Wednesday, June 30, 2010

Sing It

Last week I was in my car, on my way home from work, feeling particularly positive, and singing out loud to the soundtrack from Glee.

(I sing loud and proud when I am alone in the car now, but keep quiet and just listen when others are with me.  I didn't used to really sing out loud when I was on my own either.  I didn't want to be the crazy looking singing driver.  Plus, my mother has told me since I was little that I am tone deaf, which I am not.  I can't sing, and don't proclaim to be able to, but I can hear just fine.)  

Instantly I remembered something my friend Melissa said to me when I was visiting San Antonio in October.  We were on our way to a restaurant in her car when a really good song came on the radio.  She started singing, but she's a singer with a degree in music, so I usually just listen to her voice in awe.  She wanted me to join in and I told her that I had been taught not to inflict my voice on others.  Then she said it.  The thing that just last week really sunk in, and brought me out of my funk.  She said it nonchalantly.  She just threw it out there.  

She said, "If you want to sing, then sing".  

So simple.  But right now I want to put it on an inspirational poster with a picture of people parachuting, or a kitten hanging upside down.  What she said to me in that moment was incredibly deep.  So deep that I continue to unravel the intricate ways it has affected me.  With that one phrase she said "I love you for who you are, screw it if you can't sing, let's have fun".  She said, "no one can dictate what you WANT to do, and if you WANT it, then DO it".  She said, "Life is short, so live it your own way".  Does she know that she said all of those things?  Probably not.  Does she know that I have been carrying those words around in my head ever since I realized their meaning? No.  Does she know that right now I am looking for my voice?  Looking for who I am in this world and how I want to leave my mark? Maybe.  But she probably doesn't know that when I am feeling pressured to do something I don't want to do, or be something I don't want to be, that her words run through my head.  

I am detaching from my perfectionist image and "good girl" persona and finding out who I AM, rather than who I am EXPECTED TO BE.  I kid you not, if you take these words and really let them soak in,  if you apply them to your own situation at the moment, they will be more inspirational than any fortune cookie wisdom or Mother Teresa quote.  

I'm going to blog more about Mel soon, given that August marks 20 years of friendship for us (and I have some embarrassing pictures from our childhood), but I had to get this out now.  I had to share it with you because I feel like the moment I let what she said sink in, I was the Lion from The Wizard of Oz.  I found my courage.  And not sharing it is not fair to you. You deserve it too.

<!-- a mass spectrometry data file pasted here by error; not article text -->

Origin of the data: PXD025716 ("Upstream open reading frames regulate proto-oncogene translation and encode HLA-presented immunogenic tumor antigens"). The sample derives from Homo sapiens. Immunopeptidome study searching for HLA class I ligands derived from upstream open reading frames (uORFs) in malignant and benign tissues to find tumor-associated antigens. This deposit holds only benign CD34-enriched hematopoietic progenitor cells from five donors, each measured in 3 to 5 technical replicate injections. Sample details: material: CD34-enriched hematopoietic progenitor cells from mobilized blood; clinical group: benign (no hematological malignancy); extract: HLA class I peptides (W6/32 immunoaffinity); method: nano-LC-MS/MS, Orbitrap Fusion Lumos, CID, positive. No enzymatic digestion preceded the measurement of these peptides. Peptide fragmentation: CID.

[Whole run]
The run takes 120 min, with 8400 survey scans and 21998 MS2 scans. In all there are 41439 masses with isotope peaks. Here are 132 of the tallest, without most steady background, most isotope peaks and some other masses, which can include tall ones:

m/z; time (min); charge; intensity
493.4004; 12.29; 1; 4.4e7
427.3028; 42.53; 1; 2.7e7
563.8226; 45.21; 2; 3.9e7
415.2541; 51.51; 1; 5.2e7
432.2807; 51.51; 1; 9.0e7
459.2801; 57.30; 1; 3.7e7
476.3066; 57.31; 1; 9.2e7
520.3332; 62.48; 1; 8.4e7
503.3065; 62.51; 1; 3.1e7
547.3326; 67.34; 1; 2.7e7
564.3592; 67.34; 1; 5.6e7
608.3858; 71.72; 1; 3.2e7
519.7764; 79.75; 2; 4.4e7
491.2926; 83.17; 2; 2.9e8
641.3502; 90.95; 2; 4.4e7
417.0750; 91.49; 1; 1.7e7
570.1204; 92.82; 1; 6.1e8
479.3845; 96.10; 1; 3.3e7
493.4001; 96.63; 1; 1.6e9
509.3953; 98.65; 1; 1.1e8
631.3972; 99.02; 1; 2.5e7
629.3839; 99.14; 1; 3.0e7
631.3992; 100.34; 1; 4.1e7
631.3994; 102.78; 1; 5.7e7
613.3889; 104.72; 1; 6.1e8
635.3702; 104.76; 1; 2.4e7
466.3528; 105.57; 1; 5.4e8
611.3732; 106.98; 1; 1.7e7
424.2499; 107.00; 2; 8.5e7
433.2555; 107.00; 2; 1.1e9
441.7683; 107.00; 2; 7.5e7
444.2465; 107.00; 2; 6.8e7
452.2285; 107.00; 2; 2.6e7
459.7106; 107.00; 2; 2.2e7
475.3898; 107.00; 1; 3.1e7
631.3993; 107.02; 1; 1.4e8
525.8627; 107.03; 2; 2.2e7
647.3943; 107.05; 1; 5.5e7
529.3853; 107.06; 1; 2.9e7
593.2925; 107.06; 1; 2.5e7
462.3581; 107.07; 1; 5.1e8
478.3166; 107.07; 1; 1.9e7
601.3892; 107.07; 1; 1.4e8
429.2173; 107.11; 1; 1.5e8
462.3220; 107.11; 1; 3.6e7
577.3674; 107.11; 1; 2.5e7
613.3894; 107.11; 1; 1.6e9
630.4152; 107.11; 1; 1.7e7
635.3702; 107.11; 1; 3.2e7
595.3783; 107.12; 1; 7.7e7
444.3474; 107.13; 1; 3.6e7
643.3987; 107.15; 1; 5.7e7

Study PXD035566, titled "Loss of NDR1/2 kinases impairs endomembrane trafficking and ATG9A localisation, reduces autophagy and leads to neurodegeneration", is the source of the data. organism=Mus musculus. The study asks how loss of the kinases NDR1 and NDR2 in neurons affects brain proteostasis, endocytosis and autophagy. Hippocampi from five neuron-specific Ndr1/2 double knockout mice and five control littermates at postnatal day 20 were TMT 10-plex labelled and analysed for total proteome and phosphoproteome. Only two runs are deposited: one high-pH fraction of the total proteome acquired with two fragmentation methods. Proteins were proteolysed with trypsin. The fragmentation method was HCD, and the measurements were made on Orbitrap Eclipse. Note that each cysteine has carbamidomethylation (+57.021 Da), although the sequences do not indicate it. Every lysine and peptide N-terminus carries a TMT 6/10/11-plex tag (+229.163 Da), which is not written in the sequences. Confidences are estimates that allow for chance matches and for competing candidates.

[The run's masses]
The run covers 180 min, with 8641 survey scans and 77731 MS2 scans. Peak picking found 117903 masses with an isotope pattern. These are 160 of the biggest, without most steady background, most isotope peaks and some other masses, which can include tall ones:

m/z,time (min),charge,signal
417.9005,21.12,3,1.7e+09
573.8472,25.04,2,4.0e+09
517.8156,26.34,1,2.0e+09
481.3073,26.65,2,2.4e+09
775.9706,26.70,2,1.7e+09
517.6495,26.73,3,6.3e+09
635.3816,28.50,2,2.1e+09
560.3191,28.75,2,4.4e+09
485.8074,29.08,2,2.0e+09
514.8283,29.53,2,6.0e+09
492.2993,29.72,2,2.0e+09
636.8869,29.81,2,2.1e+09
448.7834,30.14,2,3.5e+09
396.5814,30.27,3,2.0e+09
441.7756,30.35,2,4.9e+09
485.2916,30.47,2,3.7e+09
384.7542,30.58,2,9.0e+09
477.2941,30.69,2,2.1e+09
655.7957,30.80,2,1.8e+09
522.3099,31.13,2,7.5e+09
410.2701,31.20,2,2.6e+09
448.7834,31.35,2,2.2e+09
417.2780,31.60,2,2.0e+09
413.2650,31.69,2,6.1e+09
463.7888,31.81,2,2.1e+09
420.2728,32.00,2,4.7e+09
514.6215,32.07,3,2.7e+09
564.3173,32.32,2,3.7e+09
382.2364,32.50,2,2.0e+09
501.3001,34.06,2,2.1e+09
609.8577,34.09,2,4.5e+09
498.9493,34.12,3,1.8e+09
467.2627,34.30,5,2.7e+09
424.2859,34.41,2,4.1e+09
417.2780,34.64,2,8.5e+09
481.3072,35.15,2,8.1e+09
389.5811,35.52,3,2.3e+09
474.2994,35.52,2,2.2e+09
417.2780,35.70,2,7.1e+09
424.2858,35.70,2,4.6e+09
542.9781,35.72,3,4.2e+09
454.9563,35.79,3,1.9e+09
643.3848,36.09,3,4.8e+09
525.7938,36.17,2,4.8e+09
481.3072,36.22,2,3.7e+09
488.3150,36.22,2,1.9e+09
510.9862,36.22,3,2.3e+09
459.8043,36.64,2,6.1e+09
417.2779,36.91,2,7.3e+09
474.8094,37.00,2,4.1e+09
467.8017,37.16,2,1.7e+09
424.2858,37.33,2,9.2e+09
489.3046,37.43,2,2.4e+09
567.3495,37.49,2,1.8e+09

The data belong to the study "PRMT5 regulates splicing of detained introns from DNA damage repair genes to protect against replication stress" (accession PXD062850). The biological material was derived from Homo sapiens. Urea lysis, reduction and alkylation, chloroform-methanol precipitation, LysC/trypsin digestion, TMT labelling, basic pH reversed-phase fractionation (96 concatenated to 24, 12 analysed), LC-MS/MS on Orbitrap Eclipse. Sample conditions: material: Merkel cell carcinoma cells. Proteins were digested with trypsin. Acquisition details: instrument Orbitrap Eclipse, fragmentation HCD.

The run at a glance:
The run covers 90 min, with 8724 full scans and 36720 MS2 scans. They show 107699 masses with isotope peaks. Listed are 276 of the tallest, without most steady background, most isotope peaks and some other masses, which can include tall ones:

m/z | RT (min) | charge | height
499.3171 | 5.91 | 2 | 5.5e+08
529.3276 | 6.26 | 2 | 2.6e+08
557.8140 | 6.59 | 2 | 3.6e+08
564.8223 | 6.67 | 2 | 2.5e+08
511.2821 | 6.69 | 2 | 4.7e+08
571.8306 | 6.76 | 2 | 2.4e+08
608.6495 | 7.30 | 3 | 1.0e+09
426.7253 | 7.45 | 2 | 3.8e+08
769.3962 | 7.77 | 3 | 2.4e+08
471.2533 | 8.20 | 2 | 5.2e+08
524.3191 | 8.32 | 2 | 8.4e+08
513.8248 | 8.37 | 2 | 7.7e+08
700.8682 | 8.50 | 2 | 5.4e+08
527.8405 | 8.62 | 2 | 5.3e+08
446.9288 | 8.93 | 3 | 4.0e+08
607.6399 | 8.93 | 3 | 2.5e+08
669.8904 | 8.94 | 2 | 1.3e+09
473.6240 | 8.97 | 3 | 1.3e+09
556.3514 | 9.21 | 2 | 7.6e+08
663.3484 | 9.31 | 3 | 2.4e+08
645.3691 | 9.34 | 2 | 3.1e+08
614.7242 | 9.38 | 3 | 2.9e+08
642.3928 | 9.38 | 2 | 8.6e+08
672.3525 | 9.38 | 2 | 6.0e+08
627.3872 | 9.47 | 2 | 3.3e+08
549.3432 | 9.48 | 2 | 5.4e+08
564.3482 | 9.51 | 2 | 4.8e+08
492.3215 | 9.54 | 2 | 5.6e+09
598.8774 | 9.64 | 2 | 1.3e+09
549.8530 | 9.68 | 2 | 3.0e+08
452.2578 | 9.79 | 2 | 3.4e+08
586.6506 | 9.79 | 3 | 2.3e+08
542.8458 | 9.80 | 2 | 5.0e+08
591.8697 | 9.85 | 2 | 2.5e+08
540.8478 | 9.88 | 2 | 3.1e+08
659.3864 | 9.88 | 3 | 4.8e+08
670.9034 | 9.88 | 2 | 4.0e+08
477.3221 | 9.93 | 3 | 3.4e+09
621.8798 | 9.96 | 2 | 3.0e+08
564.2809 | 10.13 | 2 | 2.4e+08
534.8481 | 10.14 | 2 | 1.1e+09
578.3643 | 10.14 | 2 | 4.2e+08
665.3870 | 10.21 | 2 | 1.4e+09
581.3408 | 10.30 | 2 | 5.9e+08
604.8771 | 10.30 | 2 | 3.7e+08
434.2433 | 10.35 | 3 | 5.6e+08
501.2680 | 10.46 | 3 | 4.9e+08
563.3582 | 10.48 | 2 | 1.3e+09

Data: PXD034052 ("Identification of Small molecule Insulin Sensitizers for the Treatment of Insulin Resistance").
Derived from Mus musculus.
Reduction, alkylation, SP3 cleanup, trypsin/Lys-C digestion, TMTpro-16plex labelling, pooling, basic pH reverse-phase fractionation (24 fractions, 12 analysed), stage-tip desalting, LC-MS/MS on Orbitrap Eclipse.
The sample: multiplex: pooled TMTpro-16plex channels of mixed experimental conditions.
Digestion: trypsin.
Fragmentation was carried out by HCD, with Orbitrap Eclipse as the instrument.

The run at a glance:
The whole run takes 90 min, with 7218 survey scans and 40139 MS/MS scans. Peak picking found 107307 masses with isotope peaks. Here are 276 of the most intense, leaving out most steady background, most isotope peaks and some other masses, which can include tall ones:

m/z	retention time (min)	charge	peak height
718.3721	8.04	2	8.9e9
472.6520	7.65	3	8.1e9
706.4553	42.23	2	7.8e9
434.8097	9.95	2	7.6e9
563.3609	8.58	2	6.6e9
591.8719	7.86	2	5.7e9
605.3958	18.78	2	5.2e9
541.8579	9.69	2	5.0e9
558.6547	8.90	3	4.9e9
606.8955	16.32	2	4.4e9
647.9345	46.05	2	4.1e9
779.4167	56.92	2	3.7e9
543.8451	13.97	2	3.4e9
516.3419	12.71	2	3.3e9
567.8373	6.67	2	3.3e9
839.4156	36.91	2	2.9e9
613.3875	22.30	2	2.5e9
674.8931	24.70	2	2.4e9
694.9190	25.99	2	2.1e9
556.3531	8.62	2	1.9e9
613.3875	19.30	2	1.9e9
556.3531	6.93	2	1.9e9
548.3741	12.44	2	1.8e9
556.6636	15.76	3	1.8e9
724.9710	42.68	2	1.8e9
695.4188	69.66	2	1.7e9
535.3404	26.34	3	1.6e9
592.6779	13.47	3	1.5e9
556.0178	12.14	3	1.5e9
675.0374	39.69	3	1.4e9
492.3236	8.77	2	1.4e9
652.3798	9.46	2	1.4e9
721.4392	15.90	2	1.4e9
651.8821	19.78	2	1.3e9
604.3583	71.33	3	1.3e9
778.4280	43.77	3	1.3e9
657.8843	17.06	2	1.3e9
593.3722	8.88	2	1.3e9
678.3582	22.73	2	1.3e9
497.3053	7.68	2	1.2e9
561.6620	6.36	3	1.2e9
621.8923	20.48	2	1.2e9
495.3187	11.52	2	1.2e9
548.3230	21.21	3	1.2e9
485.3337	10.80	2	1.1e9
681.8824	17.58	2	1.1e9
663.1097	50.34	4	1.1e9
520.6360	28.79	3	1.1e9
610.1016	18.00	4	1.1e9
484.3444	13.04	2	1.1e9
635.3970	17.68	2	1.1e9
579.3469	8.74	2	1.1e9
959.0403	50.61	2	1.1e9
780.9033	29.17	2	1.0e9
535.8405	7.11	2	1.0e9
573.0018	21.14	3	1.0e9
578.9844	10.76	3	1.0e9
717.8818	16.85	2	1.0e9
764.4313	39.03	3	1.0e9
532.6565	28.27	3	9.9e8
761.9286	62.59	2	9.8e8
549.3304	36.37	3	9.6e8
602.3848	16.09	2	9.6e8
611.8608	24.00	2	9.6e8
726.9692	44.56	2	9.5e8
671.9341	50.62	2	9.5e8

Now when I am driving along, windows down, belting out Proud Mary or Don't Stop Believing, I don't look at the other cars to see if their drivers are looking at me like I am crazy.  I don't think about the quality of my voice.  I just smile like the Cheshire cat.  Why?  Because I figured it out.  And there's no going back.  

If you want to sing, then sing.  

3 comments to blog for:

Debra said...

Well, you know, YES! It's actually kind of tiring to hear from people "Oh no, I can't sing!" or some other variation of what you wrote about not inflicting you voice on others. There is NO judgment attached to anyone's singing voice when they are singing for the fun of it. There's nothing to evaluate.

Also, people who say that don't know, and rarely believe me when I tell them, that it is actually something people can learn how to do. There is a technique to it. It's so silly, people don't know it's actually work. Nobody is born with perfect vocal technique. Your friend put all this work into her voice! Compare it to visual arts skills (see, you thought I was going to go with instrumental music, but no). Everyone knows that one has to study art and learn drawing technique and painting technique, etc., to get really good. But everyone can draw little pictures on the sides of their notebook pages if they want. It's not something for which your skill gets judged.

And furthermore! I have had many encounters with students who, when thinking they were trying just to make some sort of goofy sound, actually showed better tone quality and range than they thought they had. The biggest hindrance to progress in vocal technique is one's own fears and doubts and perceptions of being judged. So! Yes! Sing!

This is also why I love vocal technique: so applicable to all aspects of life and the self. And now the lemon cookies are done for GG-Ma's birthday event tomorrow. xoxo

Meghan said...

If that's an offer to teach me to sing, I just want to be good enough to get onto Glee and win a Tony for my performance as Glinda in Wicked. That's all, can we go ahead and make that happen?

Debra said...

Sure, no problem! Oh, and if you would like to ever video chat with my children (or Lawyer and me), we are set up via Google chat.